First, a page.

Some of the pilots heading for the annual Hagerstown Fly-In in Maryland in antique airplanes, most without radios, found themselves in unexpected trouble Oct. 7.
A dozen flew into airspace they didn’t know had been restricted for a visit by President Bush to a nearby memorial service for firefighters, according to the FAA. Four were escorted out of it by F-16s, later to be “interviewed” by FAA and Secret Service personnel, the FAA’s Laura Brown and Secret Service spokeswoman Kim Bruce told General Aviation News shortly after the incident.
Brown said at the time that they could “face penalties, including suspension of their pilot’s licenses.”
As it turned out, however, none of those security-driven threats survived an FAA reality check. The agency cleared the records of all 12 pilots who violated the TFR after Rep. Jerry Costello, D-Ill., chairman of the House Aviation Subcommittee, complained that the errant pilots weren’t told about the TFR because flight service briefers lost their notification of it.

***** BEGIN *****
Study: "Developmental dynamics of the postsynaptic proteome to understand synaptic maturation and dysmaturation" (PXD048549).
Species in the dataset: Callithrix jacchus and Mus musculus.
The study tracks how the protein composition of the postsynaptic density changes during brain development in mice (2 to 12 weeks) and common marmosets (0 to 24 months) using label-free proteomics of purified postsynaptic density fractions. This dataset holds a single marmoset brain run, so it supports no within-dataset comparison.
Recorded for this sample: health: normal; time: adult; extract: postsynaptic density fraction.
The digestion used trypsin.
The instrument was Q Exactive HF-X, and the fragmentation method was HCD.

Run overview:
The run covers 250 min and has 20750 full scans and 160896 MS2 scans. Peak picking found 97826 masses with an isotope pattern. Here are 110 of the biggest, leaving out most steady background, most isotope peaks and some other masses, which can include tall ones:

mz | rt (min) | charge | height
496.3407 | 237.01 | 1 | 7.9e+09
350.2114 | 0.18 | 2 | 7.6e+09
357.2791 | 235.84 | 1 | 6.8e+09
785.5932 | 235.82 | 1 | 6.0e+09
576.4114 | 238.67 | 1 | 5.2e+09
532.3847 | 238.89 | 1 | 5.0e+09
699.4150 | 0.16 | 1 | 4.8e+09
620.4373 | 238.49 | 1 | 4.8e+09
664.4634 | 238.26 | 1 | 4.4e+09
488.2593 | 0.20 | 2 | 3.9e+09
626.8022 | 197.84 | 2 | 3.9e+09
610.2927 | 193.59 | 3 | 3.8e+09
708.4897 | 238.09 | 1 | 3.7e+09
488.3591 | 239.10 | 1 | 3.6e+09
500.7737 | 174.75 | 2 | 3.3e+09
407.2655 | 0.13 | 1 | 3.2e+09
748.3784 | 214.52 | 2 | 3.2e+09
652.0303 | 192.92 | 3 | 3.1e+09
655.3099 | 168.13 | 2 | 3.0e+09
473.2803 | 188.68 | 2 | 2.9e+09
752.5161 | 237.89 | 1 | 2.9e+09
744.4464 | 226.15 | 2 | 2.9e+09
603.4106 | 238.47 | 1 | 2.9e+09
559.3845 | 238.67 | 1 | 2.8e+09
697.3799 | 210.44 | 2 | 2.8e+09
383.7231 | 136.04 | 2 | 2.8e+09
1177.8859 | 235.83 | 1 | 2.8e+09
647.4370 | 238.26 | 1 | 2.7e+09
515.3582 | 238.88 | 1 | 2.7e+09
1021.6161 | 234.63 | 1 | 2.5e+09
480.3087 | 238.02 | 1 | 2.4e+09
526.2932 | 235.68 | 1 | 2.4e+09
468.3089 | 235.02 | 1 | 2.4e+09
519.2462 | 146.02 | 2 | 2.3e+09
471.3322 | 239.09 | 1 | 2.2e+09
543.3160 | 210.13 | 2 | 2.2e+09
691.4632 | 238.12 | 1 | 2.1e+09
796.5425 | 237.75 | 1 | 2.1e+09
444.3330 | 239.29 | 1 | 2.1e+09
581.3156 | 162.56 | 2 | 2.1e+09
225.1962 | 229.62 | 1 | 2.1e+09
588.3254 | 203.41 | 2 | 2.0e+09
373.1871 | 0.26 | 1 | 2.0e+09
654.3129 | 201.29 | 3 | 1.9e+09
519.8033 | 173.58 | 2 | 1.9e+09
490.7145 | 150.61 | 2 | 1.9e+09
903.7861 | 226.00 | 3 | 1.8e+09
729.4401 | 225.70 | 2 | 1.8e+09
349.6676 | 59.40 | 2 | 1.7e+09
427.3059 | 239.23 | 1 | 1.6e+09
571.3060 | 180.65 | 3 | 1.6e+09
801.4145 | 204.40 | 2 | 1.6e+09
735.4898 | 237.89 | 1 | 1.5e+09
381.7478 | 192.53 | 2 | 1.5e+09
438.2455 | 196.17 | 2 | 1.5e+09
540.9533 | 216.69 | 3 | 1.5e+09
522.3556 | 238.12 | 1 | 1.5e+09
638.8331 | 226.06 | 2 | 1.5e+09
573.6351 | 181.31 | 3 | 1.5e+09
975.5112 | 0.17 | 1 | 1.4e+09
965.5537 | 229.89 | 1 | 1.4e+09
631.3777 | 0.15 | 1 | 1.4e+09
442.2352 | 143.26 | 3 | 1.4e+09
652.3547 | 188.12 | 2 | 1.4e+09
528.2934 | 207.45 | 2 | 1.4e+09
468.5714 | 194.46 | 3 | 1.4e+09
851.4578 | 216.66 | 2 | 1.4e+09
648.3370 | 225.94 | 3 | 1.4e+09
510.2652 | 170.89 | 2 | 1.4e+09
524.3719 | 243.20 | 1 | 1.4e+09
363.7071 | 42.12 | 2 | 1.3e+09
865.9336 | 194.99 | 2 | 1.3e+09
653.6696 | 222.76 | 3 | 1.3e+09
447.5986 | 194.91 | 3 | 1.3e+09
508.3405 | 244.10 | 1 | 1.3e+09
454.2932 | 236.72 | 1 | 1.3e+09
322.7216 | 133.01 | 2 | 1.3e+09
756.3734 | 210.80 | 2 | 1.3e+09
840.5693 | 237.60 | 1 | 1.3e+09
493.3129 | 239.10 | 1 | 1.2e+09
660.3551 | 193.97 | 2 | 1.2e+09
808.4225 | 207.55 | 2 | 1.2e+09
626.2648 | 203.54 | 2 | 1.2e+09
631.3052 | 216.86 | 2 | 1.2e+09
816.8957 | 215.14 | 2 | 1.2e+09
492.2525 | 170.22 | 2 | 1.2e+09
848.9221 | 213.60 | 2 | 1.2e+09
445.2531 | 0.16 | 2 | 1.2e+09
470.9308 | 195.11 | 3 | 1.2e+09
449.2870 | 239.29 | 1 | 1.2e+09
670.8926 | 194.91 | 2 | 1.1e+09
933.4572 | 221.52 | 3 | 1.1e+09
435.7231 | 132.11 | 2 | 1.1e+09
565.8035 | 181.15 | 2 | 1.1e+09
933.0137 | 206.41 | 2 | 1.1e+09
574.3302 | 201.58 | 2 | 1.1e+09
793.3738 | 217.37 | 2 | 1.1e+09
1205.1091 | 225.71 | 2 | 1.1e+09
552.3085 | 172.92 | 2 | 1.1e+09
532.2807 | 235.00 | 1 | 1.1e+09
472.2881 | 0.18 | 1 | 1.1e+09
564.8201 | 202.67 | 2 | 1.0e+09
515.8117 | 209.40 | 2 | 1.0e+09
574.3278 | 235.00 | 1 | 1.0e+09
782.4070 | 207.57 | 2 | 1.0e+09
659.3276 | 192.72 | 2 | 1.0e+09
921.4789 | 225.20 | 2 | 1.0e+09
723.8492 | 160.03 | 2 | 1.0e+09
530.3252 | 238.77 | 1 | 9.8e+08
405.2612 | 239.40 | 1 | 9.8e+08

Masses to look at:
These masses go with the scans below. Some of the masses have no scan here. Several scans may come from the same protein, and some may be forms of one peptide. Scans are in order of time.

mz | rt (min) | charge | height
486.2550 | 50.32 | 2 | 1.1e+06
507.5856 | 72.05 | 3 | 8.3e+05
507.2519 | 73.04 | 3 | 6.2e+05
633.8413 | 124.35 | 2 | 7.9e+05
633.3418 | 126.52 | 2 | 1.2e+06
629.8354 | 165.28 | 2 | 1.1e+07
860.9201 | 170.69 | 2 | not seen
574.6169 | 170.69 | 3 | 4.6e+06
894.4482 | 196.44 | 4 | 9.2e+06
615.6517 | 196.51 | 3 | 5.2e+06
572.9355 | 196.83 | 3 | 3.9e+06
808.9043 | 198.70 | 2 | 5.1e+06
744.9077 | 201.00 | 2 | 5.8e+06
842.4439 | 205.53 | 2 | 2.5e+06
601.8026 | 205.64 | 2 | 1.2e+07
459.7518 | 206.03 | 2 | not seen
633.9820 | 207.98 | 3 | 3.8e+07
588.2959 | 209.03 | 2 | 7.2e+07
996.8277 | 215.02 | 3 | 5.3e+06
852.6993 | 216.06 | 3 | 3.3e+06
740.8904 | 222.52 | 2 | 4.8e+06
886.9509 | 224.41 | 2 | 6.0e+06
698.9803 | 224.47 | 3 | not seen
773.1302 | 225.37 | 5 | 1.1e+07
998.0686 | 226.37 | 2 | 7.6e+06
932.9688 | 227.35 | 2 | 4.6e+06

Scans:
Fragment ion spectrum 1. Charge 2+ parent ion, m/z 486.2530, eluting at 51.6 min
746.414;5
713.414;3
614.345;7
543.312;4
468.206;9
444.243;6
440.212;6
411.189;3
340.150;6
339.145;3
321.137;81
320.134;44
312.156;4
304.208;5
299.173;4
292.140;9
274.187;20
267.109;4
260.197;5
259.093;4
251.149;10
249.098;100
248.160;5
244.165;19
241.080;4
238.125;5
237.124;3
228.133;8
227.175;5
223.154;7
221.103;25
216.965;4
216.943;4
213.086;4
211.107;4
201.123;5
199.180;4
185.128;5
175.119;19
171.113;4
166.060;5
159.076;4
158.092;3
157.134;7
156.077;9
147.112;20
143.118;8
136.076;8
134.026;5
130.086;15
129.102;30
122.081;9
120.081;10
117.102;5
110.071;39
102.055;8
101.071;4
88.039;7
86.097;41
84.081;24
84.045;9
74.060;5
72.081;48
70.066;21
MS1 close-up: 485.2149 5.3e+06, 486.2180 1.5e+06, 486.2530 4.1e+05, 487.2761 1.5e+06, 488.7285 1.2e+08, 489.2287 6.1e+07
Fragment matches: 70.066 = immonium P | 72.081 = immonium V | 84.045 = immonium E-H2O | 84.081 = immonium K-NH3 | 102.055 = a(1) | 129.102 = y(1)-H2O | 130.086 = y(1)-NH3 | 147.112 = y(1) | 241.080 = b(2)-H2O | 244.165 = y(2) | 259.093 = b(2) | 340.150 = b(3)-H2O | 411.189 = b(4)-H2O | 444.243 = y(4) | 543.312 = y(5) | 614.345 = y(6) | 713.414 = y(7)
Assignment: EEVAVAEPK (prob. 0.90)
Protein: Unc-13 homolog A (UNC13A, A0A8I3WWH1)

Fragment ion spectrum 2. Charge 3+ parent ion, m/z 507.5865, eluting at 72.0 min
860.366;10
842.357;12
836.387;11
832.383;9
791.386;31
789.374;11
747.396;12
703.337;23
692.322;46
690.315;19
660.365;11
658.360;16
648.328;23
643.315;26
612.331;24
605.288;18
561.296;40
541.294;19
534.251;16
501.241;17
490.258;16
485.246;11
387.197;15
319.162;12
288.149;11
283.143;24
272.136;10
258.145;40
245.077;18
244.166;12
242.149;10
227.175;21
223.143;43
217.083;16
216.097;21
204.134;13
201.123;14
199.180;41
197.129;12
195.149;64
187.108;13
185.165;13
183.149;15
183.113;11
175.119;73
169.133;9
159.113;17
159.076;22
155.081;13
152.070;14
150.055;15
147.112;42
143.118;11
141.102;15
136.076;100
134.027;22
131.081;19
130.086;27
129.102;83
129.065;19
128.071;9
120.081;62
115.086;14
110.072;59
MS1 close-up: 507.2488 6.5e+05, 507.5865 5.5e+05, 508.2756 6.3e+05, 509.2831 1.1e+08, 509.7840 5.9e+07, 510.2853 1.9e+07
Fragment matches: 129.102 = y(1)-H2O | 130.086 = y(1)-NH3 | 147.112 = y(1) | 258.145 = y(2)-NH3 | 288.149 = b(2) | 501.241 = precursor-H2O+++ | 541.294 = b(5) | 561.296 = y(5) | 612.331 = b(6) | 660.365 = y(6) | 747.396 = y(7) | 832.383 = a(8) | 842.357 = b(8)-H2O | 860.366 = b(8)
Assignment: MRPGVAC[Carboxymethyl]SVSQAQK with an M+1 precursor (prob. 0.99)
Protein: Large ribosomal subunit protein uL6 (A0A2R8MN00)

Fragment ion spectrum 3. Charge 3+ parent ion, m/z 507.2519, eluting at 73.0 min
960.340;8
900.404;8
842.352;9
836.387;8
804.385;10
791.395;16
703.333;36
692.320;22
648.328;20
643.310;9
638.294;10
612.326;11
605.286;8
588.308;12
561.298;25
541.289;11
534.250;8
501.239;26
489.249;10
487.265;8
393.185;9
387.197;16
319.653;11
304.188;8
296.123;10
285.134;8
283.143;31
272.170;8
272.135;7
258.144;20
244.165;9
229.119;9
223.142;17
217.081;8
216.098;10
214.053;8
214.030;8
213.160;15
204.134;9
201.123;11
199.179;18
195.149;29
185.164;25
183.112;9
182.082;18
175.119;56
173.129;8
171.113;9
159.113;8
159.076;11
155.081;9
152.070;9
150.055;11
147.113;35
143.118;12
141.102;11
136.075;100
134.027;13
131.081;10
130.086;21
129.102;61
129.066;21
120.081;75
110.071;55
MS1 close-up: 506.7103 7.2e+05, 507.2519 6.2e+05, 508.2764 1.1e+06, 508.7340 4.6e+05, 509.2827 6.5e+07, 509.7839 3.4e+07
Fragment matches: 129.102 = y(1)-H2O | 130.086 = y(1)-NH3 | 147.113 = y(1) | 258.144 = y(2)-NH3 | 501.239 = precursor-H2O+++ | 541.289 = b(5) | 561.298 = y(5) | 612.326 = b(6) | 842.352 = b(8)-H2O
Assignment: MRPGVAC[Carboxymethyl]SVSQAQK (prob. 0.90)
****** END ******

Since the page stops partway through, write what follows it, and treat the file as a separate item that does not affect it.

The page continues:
If the FAA determines that pilots were not properly briefed it doesn’t normally take enforcement action, according to Brown.
Pilots participating in the fly-in, which benefits the local EAA chapter and the new Hagerstown Aviation Museum, might have received warning anyway, had the event not featured antique airplanes. Expecting an antique plane to have a radio would be like expecting a Stutz Bearcat to be equipped with a GPS navigating system, Brown acknowledged.
A 1945 Fairchild C-82A “Packet” was a major attraction at the fly-in, which also has become a sort of Fairchild family reunion. In past years it has attracted a hundred or more visiting airplanes, but this year only about 20 braved the TFR and arrived without flying into the restricted airspace.